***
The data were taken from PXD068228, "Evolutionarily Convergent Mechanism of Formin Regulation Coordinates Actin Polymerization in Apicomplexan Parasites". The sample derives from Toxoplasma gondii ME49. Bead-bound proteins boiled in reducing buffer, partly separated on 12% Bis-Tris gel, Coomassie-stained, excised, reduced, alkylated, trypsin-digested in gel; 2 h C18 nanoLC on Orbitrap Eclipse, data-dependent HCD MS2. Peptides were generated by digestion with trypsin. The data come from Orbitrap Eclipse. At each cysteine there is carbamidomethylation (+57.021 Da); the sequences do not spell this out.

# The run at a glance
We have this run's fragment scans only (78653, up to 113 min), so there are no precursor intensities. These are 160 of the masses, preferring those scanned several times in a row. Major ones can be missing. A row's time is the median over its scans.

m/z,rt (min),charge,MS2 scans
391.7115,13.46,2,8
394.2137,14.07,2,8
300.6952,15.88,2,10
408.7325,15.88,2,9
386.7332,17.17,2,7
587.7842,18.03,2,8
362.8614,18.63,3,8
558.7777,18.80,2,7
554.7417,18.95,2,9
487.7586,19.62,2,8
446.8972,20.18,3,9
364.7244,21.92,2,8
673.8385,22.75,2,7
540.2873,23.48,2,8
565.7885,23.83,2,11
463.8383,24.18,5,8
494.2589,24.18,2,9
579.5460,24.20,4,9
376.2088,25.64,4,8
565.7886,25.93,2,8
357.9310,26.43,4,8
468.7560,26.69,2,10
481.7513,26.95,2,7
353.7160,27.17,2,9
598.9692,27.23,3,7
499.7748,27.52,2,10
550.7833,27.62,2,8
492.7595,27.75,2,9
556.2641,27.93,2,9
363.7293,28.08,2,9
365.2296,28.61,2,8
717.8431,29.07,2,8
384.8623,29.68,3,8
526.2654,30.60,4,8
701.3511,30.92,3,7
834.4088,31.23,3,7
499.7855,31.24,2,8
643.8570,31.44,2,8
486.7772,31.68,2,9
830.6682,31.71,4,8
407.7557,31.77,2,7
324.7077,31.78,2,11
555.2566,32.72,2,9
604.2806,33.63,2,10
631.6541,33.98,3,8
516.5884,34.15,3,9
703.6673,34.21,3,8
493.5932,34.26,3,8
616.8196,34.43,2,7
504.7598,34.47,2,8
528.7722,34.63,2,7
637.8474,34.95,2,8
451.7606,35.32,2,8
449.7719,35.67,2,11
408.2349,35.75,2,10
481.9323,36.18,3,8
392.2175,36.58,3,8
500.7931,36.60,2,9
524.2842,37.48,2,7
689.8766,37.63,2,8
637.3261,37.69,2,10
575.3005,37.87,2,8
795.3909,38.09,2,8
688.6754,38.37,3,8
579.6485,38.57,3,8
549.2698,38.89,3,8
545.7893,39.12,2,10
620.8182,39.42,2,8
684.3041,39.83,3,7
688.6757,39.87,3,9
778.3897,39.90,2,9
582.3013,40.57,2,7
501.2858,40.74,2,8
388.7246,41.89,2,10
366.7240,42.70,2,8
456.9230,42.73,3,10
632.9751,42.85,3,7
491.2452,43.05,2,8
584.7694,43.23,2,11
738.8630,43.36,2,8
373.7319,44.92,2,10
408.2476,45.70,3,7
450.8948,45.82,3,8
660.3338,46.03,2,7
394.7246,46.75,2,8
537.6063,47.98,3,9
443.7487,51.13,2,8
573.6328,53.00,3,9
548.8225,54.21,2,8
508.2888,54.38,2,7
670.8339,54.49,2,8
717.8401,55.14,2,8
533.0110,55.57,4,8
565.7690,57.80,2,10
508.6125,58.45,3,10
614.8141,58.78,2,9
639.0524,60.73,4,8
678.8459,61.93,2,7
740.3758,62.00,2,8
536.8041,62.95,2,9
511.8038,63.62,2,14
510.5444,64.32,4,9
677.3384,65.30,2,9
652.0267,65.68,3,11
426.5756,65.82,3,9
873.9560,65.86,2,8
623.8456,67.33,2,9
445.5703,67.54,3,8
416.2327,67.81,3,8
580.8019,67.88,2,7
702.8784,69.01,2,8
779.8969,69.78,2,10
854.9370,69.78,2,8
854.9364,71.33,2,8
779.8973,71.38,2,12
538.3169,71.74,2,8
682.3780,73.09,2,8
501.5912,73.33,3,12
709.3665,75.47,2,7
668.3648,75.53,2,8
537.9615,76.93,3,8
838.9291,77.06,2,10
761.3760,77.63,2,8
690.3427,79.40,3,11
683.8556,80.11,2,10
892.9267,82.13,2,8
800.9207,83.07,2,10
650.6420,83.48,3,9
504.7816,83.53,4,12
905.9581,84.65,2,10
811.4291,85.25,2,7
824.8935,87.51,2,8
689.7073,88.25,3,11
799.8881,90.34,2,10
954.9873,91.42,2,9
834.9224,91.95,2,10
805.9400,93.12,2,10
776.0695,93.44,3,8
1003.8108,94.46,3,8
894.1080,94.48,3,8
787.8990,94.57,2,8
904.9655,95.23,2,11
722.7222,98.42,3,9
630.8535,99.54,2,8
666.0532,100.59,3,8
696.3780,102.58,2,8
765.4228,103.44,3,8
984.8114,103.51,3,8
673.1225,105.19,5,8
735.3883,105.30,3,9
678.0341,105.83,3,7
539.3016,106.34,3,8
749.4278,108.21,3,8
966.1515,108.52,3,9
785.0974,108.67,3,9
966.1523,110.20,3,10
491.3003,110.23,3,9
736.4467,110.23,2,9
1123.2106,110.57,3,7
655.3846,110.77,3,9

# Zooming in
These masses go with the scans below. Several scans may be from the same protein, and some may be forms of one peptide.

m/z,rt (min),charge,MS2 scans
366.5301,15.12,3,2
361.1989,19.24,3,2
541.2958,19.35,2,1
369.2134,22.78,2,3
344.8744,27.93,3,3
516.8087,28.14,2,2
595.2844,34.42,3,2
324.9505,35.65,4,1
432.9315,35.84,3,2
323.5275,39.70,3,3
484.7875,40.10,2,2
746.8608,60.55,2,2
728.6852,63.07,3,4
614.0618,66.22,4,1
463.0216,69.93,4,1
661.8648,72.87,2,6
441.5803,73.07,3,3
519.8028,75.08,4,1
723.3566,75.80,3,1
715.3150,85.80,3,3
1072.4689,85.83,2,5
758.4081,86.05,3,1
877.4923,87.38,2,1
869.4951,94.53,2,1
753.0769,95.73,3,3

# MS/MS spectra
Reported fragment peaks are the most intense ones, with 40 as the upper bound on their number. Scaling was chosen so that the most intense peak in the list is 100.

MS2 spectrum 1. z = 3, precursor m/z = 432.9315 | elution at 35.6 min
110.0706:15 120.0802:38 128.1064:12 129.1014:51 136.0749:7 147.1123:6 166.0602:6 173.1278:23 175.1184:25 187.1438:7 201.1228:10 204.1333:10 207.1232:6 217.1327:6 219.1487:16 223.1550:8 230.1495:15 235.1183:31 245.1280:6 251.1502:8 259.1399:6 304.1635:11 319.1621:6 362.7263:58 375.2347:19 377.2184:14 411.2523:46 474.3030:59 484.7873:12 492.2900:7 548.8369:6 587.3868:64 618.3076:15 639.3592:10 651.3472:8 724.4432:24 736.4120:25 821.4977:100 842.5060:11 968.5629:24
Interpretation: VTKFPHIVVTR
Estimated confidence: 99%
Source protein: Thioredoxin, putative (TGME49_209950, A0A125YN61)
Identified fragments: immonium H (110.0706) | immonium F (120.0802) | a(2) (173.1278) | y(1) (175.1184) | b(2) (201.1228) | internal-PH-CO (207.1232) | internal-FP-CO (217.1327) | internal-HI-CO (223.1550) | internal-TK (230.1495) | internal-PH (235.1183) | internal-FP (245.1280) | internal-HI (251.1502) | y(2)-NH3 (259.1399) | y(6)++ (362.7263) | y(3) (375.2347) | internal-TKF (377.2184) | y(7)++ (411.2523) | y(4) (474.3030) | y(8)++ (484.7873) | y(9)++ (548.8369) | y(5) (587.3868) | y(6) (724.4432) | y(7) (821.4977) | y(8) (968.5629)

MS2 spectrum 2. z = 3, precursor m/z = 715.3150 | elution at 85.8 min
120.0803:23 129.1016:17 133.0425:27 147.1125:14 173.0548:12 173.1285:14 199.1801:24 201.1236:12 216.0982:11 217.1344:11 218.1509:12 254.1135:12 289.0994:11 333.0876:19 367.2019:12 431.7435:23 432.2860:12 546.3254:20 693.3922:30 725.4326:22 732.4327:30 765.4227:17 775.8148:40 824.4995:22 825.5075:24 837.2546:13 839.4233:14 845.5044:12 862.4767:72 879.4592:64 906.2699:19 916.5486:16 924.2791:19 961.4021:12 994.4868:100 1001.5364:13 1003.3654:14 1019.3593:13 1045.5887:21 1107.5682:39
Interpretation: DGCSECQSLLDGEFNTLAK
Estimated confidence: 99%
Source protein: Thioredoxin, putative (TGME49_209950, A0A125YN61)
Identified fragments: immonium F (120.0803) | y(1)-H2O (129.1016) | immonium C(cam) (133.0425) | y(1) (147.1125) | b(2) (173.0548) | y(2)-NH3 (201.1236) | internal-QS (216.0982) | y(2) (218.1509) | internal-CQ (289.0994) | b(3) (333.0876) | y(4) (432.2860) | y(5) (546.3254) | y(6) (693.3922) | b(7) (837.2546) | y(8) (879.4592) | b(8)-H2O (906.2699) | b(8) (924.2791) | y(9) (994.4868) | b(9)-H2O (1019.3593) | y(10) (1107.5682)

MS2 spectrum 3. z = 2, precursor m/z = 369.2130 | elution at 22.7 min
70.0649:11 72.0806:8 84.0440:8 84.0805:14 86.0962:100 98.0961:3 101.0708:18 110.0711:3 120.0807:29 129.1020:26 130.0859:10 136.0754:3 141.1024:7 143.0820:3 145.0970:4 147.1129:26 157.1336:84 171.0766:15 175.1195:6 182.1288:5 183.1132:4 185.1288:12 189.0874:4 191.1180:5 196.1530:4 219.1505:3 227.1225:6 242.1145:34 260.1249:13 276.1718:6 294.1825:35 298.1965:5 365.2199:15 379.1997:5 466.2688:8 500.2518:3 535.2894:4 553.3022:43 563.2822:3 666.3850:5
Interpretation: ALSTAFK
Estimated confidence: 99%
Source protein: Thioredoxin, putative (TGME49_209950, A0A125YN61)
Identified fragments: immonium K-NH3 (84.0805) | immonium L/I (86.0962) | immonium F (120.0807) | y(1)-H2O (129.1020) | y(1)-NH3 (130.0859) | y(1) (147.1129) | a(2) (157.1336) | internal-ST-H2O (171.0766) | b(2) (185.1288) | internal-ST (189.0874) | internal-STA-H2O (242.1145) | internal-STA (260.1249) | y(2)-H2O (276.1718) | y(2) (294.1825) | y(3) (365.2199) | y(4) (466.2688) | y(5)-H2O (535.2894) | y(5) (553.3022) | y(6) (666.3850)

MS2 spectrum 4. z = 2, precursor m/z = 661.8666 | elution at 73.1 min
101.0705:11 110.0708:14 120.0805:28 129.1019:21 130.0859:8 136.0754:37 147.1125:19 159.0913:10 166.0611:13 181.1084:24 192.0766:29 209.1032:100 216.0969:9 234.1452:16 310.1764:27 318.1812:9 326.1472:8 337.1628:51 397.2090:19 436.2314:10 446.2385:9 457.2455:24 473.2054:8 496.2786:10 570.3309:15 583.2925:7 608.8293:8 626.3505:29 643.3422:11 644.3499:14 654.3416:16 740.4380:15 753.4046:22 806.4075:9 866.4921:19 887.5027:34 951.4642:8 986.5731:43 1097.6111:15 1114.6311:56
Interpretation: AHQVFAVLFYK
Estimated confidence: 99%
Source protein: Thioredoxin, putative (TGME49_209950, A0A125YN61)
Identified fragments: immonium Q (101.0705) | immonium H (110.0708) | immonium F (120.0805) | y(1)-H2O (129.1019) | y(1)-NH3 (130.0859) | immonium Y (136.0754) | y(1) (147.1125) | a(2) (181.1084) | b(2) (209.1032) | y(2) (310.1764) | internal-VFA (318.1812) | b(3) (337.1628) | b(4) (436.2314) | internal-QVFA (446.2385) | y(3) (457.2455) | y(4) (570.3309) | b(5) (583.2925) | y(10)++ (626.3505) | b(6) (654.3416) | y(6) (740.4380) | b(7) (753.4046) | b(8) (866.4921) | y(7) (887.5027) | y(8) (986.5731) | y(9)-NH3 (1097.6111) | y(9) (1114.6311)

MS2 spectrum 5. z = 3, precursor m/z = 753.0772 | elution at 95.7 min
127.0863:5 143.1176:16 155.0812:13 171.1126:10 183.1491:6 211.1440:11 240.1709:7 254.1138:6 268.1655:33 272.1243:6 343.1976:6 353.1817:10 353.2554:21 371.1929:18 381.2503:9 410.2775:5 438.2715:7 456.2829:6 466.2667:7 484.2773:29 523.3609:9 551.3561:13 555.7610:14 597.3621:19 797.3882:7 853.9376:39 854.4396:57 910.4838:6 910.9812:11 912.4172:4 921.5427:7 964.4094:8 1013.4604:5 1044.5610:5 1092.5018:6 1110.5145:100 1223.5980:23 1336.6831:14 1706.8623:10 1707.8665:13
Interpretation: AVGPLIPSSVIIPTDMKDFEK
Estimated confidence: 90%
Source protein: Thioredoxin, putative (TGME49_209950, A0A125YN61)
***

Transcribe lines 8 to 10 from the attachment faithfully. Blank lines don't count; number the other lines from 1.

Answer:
408.7325,15.88,2,9
386.7332,17.17,2,7
587.7842,18.03,2,8